Novice Starter

I have been working and establishing a starter for about two weeks. I am at a stage of a small container with daily feedings. I am getting a rise with lots of bubbles visible through the glass. When I do the float test it sinks, not ready. I keep up with my feedings with the same float test everyday. No idea what I am doing wrong.

I’ve been baking sourdough for about 7 years now and in that time have made many starters. Only once have I ever done a float test and it sank. Made bread with the starter anyway. Turned out very nice! If the starter rises then so should your dough. A dough is basically starter with developed gluten and some salt. If you wish to conduct a small experiment then make a small piece of dough and see if it rises…

20g starter
70g water
100g bread flour
2g salt

Combine and knead till full gluten formation. Leave for 4-6 hours and see if it rises. If it does then use this piece of dough as a pate fermentee as a starter for a large loaf. No need for it to go to waste. Or bake it into a bun.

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What Abe said. I occasionally do the float test, just for the heck of it, but usually I don’t bother. If your starter doubles some number of hours after you feed it, and if it is full of bubbles, then you should be good to go. If there are yeasties in your starter and you add them to flour and water to make bread dough, you are giving them food and they will respond.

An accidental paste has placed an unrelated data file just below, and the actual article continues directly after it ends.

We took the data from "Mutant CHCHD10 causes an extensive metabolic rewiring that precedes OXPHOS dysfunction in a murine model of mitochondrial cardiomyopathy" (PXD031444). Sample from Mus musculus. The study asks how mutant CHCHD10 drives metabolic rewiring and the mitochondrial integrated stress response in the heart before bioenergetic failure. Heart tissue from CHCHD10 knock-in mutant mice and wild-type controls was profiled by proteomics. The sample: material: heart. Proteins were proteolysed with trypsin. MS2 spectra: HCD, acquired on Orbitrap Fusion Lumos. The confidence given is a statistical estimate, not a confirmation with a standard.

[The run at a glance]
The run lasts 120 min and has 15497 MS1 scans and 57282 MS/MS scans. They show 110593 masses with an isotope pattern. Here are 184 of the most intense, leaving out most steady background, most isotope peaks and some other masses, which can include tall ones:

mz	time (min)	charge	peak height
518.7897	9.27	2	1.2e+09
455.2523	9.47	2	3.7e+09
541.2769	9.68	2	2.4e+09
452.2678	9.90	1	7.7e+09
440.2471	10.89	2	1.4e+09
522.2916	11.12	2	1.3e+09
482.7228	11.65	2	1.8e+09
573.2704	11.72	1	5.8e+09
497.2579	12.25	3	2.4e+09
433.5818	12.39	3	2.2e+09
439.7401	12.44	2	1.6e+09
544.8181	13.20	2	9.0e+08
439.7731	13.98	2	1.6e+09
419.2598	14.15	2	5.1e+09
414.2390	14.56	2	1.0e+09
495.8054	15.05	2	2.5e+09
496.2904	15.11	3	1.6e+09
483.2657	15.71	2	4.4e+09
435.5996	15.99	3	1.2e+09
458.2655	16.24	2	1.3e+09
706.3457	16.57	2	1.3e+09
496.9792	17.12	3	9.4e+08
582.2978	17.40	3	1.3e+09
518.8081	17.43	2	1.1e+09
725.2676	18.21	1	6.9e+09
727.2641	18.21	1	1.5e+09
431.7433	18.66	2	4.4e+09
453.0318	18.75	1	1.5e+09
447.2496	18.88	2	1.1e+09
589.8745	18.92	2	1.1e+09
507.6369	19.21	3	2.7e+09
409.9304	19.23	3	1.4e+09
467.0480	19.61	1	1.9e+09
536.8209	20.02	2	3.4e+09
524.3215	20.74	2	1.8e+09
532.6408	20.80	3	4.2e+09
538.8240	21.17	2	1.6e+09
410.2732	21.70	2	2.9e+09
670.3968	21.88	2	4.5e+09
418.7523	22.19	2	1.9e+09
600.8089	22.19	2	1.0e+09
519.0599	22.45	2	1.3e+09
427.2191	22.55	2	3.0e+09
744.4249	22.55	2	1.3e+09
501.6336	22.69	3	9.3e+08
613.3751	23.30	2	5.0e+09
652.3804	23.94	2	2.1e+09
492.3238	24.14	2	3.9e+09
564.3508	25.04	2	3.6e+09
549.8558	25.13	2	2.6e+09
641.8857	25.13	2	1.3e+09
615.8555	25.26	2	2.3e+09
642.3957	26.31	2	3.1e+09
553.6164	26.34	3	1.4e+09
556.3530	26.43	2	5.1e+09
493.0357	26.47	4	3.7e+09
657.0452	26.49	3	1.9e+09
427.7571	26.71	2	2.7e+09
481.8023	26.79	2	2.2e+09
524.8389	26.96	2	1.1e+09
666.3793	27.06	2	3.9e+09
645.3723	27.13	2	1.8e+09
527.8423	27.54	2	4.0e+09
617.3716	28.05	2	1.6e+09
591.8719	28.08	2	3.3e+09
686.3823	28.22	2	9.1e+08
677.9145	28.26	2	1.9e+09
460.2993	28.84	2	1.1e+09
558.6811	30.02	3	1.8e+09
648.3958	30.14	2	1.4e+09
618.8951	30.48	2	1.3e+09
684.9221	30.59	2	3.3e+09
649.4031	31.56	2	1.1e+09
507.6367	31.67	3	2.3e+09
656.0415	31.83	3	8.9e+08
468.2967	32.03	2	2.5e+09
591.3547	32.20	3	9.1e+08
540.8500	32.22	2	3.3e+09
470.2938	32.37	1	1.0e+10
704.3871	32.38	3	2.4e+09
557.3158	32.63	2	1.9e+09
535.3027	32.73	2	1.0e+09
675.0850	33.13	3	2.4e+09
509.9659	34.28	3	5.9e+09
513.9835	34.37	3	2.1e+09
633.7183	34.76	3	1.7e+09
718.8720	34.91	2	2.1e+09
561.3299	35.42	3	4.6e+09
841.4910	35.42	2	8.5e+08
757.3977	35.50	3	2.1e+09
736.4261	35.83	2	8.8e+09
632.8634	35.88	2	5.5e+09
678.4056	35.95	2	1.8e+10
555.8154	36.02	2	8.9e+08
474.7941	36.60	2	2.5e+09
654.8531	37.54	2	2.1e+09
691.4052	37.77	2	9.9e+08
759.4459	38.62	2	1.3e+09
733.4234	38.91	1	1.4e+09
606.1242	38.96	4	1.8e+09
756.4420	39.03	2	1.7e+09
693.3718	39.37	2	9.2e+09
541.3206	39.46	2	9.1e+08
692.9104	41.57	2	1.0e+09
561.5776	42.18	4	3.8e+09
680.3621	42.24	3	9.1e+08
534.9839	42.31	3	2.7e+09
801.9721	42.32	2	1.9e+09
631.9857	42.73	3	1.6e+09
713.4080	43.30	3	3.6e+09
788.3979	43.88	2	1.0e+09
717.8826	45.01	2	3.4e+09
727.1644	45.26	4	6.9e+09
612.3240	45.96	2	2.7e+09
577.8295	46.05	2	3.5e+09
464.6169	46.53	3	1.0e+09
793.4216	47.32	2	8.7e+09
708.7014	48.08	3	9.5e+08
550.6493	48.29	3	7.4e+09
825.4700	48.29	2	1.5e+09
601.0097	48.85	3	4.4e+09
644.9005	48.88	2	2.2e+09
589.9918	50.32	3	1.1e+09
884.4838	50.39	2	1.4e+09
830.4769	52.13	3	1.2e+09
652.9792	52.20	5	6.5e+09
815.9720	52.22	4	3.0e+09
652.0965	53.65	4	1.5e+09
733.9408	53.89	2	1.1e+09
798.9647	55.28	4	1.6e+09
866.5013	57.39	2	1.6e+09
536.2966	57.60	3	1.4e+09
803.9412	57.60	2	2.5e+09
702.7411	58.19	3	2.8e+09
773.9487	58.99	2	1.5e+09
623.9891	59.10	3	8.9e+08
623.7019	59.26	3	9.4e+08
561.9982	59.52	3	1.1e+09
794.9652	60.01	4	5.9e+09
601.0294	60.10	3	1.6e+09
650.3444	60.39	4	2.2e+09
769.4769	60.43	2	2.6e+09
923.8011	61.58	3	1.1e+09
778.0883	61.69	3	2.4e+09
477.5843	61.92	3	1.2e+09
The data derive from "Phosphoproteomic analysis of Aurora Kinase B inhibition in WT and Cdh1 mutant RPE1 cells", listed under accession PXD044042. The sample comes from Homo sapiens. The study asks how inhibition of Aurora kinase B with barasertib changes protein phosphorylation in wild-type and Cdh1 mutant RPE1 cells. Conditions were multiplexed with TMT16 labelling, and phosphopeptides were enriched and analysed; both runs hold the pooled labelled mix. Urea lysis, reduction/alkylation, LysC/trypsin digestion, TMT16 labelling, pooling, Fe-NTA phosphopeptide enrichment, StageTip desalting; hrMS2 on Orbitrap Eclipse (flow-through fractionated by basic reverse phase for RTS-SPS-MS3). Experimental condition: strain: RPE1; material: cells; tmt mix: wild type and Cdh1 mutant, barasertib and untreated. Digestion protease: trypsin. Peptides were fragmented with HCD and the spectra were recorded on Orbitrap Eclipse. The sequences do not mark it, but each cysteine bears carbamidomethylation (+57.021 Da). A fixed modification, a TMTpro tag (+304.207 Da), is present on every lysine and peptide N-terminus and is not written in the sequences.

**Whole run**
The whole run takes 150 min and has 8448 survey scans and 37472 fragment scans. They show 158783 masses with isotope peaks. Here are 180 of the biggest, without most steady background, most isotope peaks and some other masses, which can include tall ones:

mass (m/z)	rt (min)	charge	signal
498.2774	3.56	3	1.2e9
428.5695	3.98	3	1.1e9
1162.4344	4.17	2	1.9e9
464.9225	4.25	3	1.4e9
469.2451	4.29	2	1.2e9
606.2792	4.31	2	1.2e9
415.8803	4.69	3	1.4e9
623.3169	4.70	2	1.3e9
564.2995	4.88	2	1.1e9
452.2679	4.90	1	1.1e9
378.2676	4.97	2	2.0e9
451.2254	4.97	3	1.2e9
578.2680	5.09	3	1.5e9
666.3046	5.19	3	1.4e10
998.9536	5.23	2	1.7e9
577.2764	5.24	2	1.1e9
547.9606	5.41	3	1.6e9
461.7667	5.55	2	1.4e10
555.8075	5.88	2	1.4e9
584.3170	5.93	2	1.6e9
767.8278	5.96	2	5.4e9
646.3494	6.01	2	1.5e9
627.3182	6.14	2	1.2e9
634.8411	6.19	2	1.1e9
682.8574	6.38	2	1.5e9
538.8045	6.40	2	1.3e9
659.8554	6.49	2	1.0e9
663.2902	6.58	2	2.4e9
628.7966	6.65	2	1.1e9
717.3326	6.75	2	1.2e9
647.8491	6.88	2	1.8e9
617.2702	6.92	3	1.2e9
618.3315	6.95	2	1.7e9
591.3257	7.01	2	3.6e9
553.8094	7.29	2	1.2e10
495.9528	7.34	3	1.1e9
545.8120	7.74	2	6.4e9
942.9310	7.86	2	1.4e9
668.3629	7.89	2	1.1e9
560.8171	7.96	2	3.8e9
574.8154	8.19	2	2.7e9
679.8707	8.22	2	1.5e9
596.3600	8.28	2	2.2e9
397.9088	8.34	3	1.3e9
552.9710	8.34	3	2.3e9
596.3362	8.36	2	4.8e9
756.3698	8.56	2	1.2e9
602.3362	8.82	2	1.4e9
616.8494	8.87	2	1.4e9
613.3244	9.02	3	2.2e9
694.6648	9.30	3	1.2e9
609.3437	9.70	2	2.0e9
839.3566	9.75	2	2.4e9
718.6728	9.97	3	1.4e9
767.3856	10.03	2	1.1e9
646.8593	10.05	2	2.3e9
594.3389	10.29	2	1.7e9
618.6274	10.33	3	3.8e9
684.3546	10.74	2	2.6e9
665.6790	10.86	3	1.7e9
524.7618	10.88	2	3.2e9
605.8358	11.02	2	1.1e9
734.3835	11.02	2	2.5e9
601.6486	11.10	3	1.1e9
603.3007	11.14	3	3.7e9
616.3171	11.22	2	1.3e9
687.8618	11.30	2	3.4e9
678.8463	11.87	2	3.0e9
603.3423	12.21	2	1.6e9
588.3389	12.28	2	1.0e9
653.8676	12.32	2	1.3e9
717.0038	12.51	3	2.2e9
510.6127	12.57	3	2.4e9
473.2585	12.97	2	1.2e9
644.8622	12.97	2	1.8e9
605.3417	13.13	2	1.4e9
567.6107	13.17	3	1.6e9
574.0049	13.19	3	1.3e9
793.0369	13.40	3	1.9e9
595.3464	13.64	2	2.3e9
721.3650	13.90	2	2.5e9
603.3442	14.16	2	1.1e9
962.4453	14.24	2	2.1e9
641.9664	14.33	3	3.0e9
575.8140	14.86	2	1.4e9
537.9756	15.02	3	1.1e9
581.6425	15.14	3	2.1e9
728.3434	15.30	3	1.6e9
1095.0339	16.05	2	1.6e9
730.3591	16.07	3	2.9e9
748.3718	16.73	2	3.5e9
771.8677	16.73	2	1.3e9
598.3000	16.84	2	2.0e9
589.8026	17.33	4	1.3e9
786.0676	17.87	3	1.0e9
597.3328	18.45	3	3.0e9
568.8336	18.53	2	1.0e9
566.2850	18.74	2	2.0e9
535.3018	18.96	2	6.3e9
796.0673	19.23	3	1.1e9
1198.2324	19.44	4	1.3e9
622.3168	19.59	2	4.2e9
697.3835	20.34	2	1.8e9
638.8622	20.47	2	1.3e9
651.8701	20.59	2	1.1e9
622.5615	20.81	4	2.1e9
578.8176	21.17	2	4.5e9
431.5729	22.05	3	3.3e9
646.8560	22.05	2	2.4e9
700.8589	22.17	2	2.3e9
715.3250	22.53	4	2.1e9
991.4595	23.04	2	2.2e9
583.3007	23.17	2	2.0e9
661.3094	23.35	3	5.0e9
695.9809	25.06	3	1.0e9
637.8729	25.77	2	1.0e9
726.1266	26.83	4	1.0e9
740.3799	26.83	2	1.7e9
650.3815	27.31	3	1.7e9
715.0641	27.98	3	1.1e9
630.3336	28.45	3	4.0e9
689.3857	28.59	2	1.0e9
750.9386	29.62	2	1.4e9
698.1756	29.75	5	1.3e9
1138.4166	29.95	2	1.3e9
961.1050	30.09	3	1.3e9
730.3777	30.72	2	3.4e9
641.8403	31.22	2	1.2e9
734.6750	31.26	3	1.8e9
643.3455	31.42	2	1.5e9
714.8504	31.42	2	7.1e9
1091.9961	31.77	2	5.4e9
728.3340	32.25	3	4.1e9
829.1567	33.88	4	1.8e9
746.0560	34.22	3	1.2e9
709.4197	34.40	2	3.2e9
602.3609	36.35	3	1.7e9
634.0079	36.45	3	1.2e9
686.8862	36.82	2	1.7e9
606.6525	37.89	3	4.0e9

I find my starter may float if I attempt the float test right around the time the starter has peaked after feeding. But I often add starter to dough straight from the refrigerator or hours after it has peaked, and usually everything works well.

The other day I tried the float test with a small amount of recently peaked starter and it floated in a glass of water. I dipped my spoon back in the starter, scooped out another small piece, and that one sank to the bottom of the glass. Curious, I tried again with another small piece, and that sank. I tried one more time, and that piece floated. This was all in the space of about 2 minutes, using a single container of starter.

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Many thanks to both of you. I am going to give it a go and see what happens. Will keep you posted.


I don’t even bother with the float test and have never done it. When I feed my starter, I pull the jar out of the fridge, and I feed it with bread flour and refrigerated water. I don’t even bother with warm water! The ambient temperature of my house is about 24 degrees C and if I let it go for 3 hours or so it has already risen quite noticeably. Even after 1.5 hours I can tell it’s becoming active. So if I’m just feeding it and want to keep it for another week without baking I’d put it back in the fridge after I know it’s kicked in and risen a little - but not too much,.

If you leave the starter out of the fridge and it is capable of rising to its fullest extent in 8 to 12 hours then it’s going to be fine for baking because it’s obviously working. No need for a float test.